Perhaps 100 hours is not that long — perhaps being alone in a Summer cottage i was already familiar with and with lots of entertainment is very different from being alone in a remote trail in the Faroe Islands — i did not have any remarkable insights. I didn’t meet any inner demons i wasn’t already expecting, and i didn’t face any problems that didn’t turn out to either have a trivial solution, or be something that didn’t really bother me after all.

You’ve been warned 🙂

I’m also interested in hearing about what may have been your own experience doing something like that, or what might be your expectations about it — please feel invited to answer to some of the questions below in the comments, or by email.

  • It was surprisingly easy to spend all that time alone. In fact, i feel like the real effort was to snap out of it — do i really have to!?

    For instance, on my second day, i was looking for a tree to climb in the area, and caught myself turning back as soon as i could see the neighbor’s house, so as not to risk interacting with them. If i didn’t have to touch base with my friend and his mom about arrangements for the following week, i’d likely have continued until i ran out of supplies or someone came to me.

    Have you done something like this before? How was it? If not, do you think it would be challenging?

  • I listened to obscene amounts of music — album after album — from cover to cover — doing nothing else but intently listening to it.

    Oh, gosh, i was so glad there was a good stereo set in the house! I dearly miss my headset.

    In case you’re curious about what i brought to my retreat: Dream Theater: Images & Words, Falling into Infinity and Octavarium; Haken: The Mountain and Affinity; Metallica: Black Album; Mumford & Sons: Babel; Periphery: Periphery III: Select Difficulty; Porcupine Tree: Deadwing and In Absentia; Skyharbor: Guiding Lights; and TesseracT: Altered State, Polaris and Smile.

    What album(s) would you bring to a solo retreat?

  • I noticed a lot of things i’d have likely not noticed otherwise — the birds, the butterflies, the scratches and patterns in the ceiling, the bees and wasps, some of the sounds from the nature preserve surrounding the cottage, the fire, and so on. I found the simplest events incredibly interesting at a much larger rate than usual.

    Look away from the screen. What’s the first thing around you that catches your attention? Had you noticed that before?

  • I spent a disproportionate amount of that time alone just on my underwear, and that felt so great!

    Do you also like to walk around naked, or semi-naked?

  • It was refreshing to be remembered that one can do reasonably well without continuous access to the Internet. I’d already made this decision before, and will likely stick to it — whenever and wherever i settle down, i won’t have Internet at home!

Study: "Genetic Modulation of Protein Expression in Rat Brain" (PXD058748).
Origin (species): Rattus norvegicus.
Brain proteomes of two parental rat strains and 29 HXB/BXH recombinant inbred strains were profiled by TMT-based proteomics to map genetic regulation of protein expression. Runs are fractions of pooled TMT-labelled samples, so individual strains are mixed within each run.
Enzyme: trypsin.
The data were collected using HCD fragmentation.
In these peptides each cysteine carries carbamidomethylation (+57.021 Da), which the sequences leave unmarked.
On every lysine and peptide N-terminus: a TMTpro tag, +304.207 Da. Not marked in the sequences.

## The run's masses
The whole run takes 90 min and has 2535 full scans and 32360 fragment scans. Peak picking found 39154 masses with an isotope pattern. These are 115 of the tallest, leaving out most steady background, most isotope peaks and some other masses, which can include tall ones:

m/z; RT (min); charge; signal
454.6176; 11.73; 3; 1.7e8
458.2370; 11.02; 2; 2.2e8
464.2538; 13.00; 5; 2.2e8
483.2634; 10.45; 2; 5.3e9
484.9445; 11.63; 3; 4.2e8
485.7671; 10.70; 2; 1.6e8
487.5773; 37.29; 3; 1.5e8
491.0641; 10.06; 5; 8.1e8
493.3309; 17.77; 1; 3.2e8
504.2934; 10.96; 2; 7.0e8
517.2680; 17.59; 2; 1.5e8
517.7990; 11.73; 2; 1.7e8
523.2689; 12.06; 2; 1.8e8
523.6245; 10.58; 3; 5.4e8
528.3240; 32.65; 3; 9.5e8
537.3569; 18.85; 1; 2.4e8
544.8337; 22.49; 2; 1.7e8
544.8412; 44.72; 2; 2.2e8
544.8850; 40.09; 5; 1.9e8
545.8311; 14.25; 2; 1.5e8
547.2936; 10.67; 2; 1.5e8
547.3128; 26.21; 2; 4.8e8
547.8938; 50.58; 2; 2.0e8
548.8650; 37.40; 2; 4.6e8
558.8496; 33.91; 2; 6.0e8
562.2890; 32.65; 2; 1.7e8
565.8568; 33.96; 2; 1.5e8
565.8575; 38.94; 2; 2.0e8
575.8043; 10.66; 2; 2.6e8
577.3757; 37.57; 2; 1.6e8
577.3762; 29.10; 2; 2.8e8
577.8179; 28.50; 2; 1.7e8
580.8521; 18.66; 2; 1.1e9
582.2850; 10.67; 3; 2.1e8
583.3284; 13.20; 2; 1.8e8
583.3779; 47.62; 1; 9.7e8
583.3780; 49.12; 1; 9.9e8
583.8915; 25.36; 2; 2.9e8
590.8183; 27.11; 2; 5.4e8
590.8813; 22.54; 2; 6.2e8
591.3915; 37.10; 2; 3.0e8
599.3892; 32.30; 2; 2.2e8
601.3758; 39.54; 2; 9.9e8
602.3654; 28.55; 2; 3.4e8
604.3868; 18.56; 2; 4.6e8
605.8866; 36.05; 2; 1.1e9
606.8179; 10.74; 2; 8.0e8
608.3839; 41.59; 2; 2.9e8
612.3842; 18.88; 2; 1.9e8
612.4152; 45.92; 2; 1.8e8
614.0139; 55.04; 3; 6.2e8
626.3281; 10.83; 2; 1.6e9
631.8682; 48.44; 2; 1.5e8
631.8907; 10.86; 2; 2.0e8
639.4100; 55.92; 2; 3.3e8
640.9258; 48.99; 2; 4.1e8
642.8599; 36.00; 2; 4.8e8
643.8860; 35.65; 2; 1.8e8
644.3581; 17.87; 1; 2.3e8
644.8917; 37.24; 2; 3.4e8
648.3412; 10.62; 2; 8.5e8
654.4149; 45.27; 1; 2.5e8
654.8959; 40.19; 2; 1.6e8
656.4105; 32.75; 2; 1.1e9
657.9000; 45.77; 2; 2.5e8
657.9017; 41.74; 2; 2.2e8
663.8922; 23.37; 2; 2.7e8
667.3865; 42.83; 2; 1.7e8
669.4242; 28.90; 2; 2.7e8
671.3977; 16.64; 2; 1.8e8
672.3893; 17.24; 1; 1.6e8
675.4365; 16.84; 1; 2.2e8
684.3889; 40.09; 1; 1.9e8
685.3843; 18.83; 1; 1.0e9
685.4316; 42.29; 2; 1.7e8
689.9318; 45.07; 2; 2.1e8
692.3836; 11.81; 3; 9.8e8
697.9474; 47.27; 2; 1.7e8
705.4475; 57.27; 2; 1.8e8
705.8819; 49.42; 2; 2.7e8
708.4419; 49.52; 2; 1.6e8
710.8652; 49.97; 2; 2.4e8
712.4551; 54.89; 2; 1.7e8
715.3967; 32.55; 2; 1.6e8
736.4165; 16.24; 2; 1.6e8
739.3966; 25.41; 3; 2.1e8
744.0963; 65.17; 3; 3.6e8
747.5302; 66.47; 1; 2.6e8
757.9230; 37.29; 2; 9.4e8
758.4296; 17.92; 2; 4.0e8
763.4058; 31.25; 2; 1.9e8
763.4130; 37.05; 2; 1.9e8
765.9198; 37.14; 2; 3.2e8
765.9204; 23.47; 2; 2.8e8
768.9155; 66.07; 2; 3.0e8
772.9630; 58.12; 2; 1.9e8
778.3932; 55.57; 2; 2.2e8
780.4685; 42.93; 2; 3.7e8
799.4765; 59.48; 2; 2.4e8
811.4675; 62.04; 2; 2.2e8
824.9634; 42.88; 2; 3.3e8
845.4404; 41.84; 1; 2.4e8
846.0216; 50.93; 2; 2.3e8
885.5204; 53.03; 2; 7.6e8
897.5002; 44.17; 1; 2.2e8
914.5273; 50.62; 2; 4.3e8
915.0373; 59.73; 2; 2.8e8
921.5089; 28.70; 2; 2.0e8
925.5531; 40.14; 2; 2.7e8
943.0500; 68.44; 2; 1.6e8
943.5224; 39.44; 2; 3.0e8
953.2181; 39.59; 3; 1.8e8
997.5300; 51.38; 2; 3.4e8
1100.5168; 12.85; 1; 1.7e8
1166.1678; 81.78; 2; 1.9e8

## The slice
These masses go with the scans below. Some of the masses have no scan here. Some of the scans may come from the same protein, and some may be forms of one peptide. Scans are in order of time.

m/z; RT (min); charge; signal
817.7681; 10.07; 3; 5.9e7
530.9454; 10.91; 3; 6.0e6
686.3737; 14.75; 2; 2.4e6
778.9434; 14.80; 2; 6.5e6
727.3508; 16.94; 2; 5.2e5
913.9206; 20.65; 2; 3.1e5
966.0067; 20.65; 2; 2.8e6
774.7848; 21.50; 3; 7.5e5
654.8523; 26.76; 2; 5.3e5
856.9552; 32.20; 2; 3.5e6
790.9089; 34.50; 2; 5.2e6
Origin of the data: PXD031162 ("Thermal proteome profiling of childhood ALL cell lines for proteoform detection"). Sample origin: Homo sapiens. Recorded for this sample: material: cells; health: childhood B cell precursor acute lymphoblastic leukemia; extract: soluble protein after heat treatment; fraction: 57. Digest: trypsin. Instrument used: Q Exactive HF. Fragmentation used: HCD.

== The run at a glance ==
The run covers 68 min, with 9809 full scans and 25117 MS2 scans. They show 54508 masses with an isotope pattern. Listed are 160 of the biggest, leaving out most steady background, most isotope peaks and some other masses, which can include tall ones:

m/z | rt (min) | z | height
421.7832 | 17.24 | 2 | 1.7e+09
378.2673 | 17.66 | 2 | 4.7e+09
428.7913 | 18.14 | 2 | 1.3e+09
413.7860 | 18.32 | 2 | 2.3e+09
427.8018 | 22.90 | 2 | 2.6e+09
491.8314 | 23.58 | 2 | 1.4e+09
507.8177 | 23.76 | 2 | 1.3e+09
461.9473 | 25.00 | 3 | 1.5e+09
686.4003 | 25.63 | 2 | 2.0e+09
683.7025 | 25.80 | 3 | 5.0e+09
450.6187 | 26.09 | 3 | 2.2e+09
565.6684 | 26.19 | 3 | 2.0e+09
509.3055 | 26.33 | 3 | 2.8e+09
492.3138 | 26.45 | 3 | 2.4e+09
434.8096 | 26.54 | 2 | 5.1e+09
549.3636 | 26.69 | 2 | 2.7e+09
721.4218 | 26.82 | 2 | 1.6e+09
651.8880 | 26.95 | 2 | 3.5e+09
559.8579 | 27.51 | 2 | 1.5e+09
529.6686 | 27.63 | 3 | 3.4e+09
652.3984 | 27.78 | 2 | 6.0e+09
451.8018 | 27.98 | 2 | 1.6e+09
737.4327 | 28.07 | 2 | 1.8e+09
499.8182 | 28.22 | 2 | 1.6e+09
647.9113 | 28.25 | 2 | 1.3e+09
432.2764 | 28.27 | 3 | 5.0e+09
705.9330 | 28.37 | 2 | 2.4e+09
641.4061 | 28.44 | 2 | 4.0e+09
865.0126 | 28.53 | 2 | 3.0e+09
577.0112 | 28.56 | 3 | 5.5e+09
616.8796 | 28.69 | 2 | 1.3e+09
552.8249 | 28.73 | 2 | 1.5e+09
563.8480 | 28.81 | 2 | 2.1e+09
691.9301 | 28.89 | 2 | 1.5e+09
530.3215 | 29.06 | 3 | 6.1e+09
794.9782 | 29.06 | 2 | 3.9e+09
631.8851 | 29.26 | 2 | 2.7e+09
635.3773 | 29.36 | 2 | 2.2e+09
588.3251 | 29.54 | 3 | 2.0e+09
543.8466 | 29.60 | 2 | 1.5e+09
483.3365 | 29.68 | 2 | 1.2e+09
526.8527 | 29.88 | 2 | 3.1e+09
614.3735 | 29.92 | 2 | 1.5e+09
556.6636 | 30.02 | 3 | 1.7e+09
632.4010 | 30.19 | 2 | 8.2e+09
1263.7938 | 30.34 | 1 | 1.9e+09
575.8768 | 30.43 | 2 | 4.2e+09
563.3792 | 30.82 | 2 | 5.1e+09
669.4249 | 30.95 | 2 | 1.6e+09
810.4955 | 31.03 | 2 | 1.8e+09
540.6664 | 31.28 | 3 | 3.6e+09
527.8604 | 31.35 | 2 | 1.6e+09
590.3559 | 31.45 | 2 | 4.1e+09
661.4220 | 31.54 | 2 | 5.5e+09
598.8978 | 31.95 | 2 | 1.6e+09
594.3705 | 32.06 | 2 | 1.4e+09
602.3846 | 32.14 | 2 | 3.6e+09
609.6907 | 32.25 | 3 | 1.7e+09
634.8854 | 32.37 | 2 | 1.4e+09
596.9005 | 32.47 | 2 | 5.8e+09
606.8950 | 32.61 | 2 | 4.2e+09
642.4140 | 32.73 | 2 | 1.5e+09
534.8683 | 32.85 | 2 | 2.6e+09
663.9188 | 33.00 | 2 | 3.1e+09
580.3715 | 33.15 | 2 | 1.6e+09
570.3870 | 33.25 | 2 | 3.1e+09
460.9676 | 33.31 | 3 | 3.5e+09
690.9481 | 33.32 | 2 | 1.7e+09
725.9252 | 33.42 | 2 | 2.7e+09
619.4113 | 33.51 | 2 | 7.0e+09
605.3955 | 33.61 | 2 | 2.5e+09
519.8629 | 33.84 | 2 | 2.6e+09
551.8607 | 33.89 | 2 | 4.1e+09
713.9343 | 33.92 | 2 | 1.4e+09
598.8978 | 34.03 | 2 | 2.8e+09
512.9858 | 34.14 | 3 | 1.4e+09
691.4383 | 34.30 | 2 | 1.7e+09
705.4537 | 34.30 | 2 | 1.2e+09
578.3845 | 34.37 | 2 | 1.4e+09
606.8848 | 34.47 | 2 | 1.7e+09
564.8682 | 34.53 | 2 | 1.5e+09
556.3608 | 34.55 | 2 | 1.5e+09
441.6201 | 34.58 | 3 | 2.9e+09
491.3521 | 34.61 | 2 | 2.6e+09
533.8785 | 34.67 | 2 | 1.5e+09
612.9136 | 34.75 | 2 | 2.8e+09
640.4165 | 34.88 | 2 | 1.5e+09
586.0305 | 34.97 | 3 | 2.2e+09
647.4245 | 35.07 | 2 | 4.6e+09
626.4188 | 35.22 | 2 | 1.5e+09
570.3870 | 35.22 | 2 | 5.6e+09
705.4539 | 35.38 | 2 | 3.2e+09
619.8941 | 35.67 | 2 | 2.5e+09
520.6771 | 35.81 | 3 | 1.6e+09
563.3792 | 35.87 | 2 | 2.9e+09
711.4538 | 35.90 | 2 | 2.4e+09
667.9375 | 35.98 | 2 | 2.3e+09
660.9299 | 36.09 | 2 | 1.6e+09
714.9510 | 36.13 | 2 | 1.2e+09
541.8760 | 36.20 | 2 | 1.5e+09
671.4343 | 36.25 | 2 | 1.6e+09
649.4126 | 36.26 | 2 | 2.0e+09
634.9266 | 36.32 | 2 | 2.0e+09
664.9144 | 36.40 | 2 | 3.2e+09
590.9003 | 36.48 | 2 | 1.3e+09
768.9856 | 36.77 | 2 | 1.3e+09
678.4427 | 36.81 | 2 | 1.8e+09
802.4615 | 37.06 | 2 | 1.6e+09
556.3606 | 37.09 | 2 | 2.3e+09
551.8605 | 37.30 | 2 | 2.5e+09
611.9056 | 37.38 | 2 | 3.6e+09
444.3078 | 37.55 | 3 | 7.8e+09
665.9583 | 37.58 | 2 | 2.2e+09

I’ve met a few people without Internet at home during my travels over the years. They’ve all seemed perfectly functional, and their not having Internet may have well enriched our encounter.

    During this project, Boris (a roadside invitation in the Chernivtsi Region) and Nastia (my host in L’viv) didn’t have Internet at home. Whether or not that’s a coincidence, they have also been the only hosts so far with whom i’ve had a call with afterward. (UPDATED August ’19: Nastia and i moved in together a few months later and eventually got married — we didn’t have Internet at home for a year; i remain in touch with Boris, and visited him on my 2019 tour of Ukraine and surroundings with Nastia.)

    Have you tried going without Internet at home? How was it? What do you think about this idea?
  • I’ll probably want to do a retreat like that once a year or so. Perhaps a longer one though, and perhaps a bit more remote and/or constrained.

    Have you heard about darkroom retreats? Have you done one? How was it?
  • I’ll probably want to do a mini-retreat like that very often. Perhaps choosing a night every week or so in which i’ll go completely offline and out of reach.

    What kind of time and space do you regularly create for yourself? What do you gain from it?

  • Just like the week i spent offline in Moldova (but not in isolation), these few days in solitude were some of my most productive during this project so far.

    I wrote a lot, including at least two blog posts essentially from scratch! I took lots of pictures, and probably prepared more posts for my Instagram than i do on average. I sat down to read a book for the first time in a couple of months, and realized how much i actually miss it and want to prioritize that also when i’m on the move. I made tones of sketches, also a lot more than i do on average. I caught up with my bicycle’s state of disrepair. I caught up with drafting my pending Couchsurfing/Warmshowers references. I kept up with all essential household tasks such as doing the dishes and cutting the grass.

    What would you work on if you could create such time and space for that?

  • I really enjoyed the countryside tempo — having to fetch water from the well, having to walk all the way to the outhouse for number 2, having to heat up the water for my shower, and also to do the dishes or wash my clothes, having to make a fire to keep the house warm — everything takes time — every task needs to be started before it’s an emergency — but nothing is really an emergency.

    Do you live or have you lived in the countryside? Am i romanticizing it a bit too much? What kind of amenities of “civilization” do you miss the most?

And i think that’s really about it

Like i said, there wasn’t anything terribly deep, particularly intense or remarkably insightful. Oh, well — it is what it is.

I’ll let you know if i do a longer solo retreat though, or at least in a different context — and if anything else comes up — You please do the same 😉

Featured photo: my friend Fuji’s family’s Summer cottage, where they and their friends come throughout the season to enjoy the light, the slow and the quiet — and which i was kindly allowed to use for my retreat and other experiments (Sweden, Summer ’17)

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Experiments: retreats